Does a political party really need a manifesto or… what is policy for?

On Saturday, I found myself in an all day meeting of the strategic body of a campaigning organisation, and I found myself thinking something that hadn’t previously shown a fin in the ocean that is my political consciousness – is having policy spelled out to the nth degree really a good way to run a society? Indeed, how many people care about the details?

I am a member of a political party, and therefore have more of an interest in ideas of governance than most. But, like most members of political parties, I have an awareness of our policies, rather than a firm grasp. Indeed, there are vast swathes of policy where I assume our stance to be liberal rather than being able to swear that they are. And if that is my position, then put yourself in the position of normal people, the vast majority of people who don’t, and probably never will, join political parties, for whom Westminster politics is about people doing things to them rather than a process of active participation.

What knowledge of our policies, or anyone else’s policies for that matter, do they have, as opposed to information? I differentiate between knowledge and information for a reason. Very few people go to the source for information, i.e. a Party website, and even if they did, how easy would it be to find the policy and, equally importantly, its justification? No, they rely on the media, on their social connections and on their gut instinct, in no particular order.

Let’s be honest, the media are almost entirely partial in their approach to policy. And why not, it’s a free media, isn’t it (a debate for another day, perhaps but let’s assume that it is)? So, obviously, most of the analysis of policy is done through the prism of the newspaper’s philosophy, or even less accountably, the prism of the individual analyst’s personal, and usually understated, prejudices.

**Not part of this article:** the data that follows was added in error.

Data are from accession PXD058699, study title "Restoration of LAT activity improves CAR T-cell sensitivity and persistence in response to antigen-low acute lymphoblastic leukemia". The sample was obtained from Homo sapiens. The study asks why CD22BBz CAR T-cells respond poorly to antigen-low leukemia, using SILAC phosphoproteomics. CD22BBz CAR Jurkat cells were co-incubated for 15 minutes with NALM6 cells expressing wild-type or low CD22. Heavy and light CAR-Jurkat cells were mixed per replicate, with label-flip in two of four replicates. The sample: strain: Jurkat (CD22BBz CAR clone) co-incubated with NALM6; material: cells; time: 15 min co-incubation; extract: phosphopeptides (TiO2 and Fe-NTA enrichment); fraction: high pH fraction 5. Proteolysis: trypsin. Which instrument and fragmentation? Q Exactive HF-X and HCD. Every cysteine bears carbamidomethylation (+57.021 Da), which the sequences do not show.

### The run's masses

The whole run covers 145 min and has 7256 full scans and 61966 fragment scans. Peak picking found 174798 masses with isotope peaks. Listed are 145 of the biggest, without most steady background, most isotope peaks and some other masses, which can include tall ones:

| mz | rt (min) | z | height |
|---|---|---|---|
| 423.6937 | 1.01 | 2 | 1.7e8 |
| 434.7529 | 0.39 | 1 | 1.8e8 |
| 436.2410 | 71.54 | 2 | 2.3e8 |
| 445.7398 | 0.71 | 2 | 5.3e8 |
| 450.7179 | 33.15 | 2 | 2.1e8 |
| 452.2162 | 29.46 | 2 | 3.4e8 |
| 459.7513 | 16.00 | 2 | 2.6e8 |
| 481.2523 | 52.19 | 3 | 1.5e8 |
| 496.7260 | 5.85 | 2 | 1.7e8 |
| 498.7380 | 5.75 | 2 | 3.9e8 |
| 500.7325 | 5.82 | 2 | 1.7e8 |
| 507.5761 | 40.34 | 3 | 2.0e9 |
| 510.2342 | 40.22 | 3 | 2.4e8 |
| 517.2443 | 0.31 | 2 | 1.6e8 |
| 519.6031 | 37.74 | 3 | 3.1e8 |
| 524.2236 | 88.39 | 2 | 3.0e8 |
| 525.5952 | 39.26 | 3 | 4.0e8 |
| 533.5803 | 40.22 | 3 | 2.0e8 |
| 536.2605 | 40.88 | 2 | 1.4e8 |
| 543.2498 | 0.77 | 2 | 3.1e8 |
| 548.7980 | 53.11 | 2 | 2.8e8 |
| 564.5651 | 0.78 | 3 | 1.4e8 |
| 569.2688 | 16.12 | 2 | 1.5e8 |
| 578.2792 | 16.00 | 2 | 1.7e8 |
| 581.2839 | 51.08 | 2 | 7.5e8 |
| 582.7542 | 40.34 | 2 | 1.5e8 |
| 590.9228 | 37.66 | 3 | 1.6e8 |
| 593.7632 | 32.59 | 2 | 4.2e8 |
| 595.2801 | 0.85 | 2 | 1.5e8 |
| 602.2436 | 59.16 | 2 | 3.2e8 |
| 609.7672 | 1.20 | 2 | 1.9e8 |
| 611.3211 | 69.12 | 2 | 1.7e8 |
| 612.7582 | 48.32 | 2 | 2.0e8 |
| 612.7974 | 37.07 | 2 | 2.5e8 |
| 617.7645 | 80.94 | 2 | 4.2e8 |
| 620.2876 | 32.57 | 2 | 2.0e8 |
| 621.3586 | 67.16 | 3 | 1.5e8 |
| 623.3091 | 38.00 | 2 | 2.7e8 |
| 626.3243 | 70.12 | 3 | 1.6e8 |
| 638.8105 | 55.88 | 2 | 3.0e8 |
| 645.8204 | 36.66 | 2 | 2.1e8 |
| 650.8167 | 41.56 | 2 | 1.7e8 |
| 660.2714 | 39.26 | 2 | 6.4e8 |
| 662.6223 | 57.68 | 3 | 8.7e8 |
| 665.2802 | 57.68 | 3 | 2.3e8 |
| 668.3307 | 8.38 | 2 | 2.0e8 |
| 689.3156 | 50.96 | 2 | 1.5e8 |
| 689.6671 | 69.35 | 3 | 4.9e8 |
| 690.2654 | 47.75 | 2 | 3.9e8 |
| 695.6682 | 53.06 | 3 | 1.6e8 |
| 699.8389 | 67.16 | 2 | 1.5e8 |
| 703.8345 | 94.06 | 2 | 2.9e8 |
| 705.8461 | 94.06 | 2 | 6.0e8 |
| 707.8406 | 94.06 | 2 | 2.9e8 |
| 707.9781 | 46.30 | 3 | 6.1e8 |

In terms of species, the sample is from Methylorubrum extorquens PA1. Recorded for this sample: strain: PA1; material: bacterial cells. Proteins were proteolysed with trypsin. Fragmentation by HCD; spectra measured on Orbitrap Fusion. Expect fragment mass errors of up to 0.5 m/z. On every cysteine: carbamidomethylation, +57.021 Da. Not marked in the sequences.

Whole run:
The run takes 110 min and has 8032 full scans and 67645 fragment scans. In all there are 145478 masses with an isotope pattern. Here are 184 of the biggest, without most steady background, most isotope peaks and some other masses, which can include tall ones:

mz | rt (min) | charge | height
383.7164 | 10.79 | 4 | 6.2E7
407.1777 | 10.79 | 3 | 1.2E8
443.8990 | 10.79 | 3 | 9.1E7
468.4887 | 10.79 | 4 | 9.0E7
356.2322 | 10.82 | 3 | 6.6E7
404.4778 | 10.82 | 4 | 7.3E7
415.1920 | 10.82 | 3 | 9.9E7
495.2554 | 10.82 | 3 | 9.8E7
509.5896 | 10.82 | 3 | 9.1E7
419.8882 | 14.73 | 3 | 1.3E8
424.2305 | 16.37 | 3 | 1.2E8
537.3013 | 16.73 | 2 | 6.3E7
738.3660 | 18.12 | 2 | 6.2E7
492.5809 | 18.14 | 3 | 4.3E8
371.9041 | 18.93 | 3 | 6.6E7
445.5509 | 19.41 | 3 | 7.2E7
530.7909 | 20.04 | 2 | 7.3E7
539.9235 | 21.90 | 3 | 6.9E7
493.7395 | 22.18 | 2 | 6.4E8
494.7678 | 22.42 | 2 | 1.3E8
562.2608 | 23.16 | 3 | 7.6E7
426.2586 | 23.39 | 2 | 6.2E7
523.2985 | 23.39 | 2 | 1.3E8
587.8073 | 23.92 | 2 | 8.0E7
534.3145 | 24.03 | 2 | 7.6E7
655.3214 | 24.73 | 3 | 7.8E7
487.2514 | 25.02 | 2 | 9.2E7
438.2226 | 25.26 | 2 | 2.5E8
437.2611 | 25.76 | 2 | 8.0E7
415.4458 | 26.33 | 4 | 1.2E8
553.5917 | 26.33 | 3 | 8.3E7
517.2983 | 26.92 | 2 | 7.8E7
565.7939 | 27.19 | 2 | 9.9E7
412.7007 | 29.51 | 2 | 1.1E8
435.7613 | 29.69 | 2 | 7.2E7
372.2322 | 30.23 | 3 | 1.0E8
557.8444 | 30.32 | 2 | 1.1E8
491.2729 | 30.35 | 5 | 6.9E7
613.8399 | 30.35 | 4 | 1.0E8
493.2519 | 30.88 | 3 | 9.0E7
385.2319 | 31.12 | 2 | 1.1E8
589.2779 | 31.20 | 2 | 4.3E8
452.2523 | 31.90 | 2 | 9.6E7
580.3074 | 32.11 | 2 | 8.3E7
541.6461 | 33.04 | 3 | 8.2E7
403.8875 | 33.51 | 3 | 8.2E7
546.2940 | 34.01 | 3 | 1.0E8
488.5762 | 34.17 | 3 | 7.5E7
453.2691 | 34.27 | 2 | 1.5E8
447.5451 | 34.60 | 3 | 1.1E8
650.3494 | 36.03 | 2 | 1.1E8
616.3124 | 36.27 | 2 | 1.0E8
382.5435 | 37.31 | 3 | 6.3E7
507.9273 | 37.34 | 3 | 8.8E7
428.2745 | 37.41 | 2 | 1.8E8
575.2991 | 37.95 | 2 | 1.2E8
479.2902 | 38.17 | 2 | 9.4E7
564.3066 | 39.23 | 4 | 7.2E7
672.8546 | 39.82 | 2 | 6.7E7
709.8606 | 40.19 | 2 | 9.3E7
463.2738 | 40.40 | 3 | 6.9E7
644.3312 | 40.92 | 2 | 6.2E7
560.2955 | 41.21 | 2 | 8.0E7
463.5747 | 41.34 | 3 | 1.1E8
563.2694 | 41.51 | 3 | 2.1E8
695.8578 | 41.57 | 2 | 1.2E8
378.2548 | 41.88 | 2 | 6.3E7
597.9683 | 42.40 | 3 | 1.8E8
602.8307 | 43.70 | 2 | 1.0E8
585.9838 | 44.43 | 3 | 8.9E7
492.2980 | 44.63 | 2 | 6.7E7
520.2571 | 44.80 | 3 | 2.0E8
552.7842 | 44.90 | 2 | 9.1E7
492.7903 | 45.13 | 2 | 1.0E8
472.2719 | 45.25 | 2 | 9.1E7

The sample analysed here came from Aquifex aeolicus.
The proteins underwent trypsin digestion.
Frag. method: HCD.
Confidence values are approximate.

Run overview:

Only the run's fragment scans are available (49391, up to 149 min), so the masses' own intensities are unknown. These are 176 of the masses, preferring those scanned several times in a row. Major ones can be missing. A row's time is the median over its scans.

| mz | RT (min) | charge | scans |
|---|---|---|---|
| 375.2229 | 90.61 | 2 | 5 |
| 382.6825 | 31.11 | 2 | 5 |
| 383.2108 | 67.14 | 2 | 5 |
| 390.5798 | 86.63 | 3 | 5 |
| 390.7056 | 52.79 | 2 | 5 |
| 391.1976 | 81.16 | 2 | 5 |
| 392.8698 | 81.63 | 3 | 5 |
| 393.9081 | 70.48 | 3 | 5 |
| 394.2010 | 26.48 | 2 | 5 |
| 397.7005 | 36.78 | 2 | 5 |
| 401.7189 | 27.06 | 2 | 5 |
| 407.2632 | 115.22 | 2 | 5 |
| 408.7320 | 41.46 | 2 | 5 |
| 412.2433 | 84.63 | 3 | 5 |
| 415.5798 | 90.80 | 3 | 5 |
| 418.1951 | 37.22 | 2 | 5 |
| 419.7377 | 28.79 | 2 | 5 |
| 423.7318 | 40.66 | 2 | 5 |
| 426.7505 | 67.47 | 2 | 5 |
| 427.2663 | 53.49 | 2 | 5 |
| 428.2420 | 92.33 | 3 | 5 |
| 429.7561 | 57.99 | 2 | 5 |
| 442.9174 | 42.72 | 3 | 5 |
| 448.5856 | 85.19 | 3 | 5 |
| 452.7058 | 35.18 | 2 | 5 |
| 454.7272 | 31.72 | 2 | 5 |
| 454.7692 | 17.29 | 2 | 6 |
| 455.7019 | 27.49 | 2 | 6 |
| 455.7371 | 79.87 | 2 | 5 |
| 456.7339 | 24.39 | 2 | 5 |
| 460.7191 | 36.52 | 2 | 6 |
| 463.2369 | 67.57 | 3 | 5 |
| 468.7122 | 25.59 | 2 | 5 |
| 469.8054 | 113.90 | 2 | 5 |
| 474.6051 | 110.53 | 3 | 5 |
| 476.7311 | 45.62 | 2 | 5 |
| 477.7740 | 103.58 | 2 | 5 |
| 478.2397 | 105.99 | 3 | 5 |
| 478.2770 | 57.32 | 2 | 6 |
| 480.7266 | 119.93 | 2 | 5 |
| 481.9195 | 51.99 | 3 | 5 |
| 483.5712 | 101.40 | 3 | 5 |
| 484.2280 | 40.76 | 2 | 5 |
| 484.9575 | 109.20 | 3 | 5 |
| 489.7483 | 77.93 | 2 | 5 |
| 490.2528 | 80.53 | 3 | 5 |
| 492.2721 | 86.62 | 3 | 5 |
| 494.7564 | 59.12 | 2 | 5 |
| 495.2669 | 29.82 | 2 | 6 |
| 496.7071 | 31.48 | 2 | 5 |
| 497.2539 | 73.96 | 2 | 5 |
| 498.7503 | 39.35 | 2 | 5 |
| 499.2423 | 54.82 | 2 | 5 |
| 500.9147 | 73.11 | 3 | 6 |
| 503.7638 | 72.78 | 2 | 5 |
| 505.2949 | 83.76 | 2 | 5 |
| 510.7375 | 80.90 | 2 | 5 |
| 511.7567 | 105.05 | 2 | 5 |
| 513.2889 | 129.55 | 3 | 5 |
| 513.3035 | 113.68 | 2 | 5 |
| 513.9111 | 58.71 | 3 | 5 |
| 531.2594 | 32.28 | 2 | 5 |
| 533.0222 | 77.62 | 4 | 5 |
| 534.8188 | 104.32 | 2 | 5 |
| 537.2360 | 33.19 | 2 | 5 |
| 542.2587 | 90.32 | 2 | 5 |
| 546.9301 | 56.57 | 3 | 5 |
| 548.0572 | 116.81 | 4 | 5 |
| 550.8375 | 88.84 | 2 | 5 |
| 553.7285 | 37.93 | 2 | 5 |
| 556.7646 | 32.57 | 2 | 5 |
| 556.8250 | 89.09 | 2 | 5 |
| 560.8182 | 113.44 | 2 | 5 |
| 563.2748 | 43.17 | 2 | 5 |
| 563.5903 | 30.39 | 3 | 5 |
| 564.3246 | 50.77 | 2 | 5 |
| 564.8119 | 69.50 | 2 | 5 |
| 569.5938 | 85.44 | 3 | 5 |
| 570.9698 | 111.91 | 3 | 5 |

And before we politicians get too self-righteous, how many political leaflets express a positive message, and how many of those provide more than a superficial justification for a particular stance? Not many – the tabloidisation of politics has affected us all. We put simple messages to the public, in bullet point form, couched in language that won’t scare people (unless we want to scare them, of course).

So, how much specific policy does a political party need? Detailed, prescriptive policy is in many ways a restraint, especially if it does not respond to a changed environment. What is unchanging, or at least relatively so, is philosophy, that underpinning of any campaigning group that lights its direction of travel, that guides its path. It is the thing that should be used as the yardstick against which any idea is measured, and best of all, it is something that allows flexibility in responding to an ever-changing world.

The emergence of intricately detailed manifestos is a recent development in our political history, whereas in ‘ye olden days’ we had causes, like free trade, or a land fit for heroes. And now, we have managers rather than leaders. Perhaps we need to look back, to the idea as politics as a moral cause based on a philosophy, rather than as an exercise in creating detailed policies that are seldom actually carried out in reality. We can let the electors judge politicians against the yardstick of an espoused philosophy, rather than against pages and pages of manifesto they haven’t read.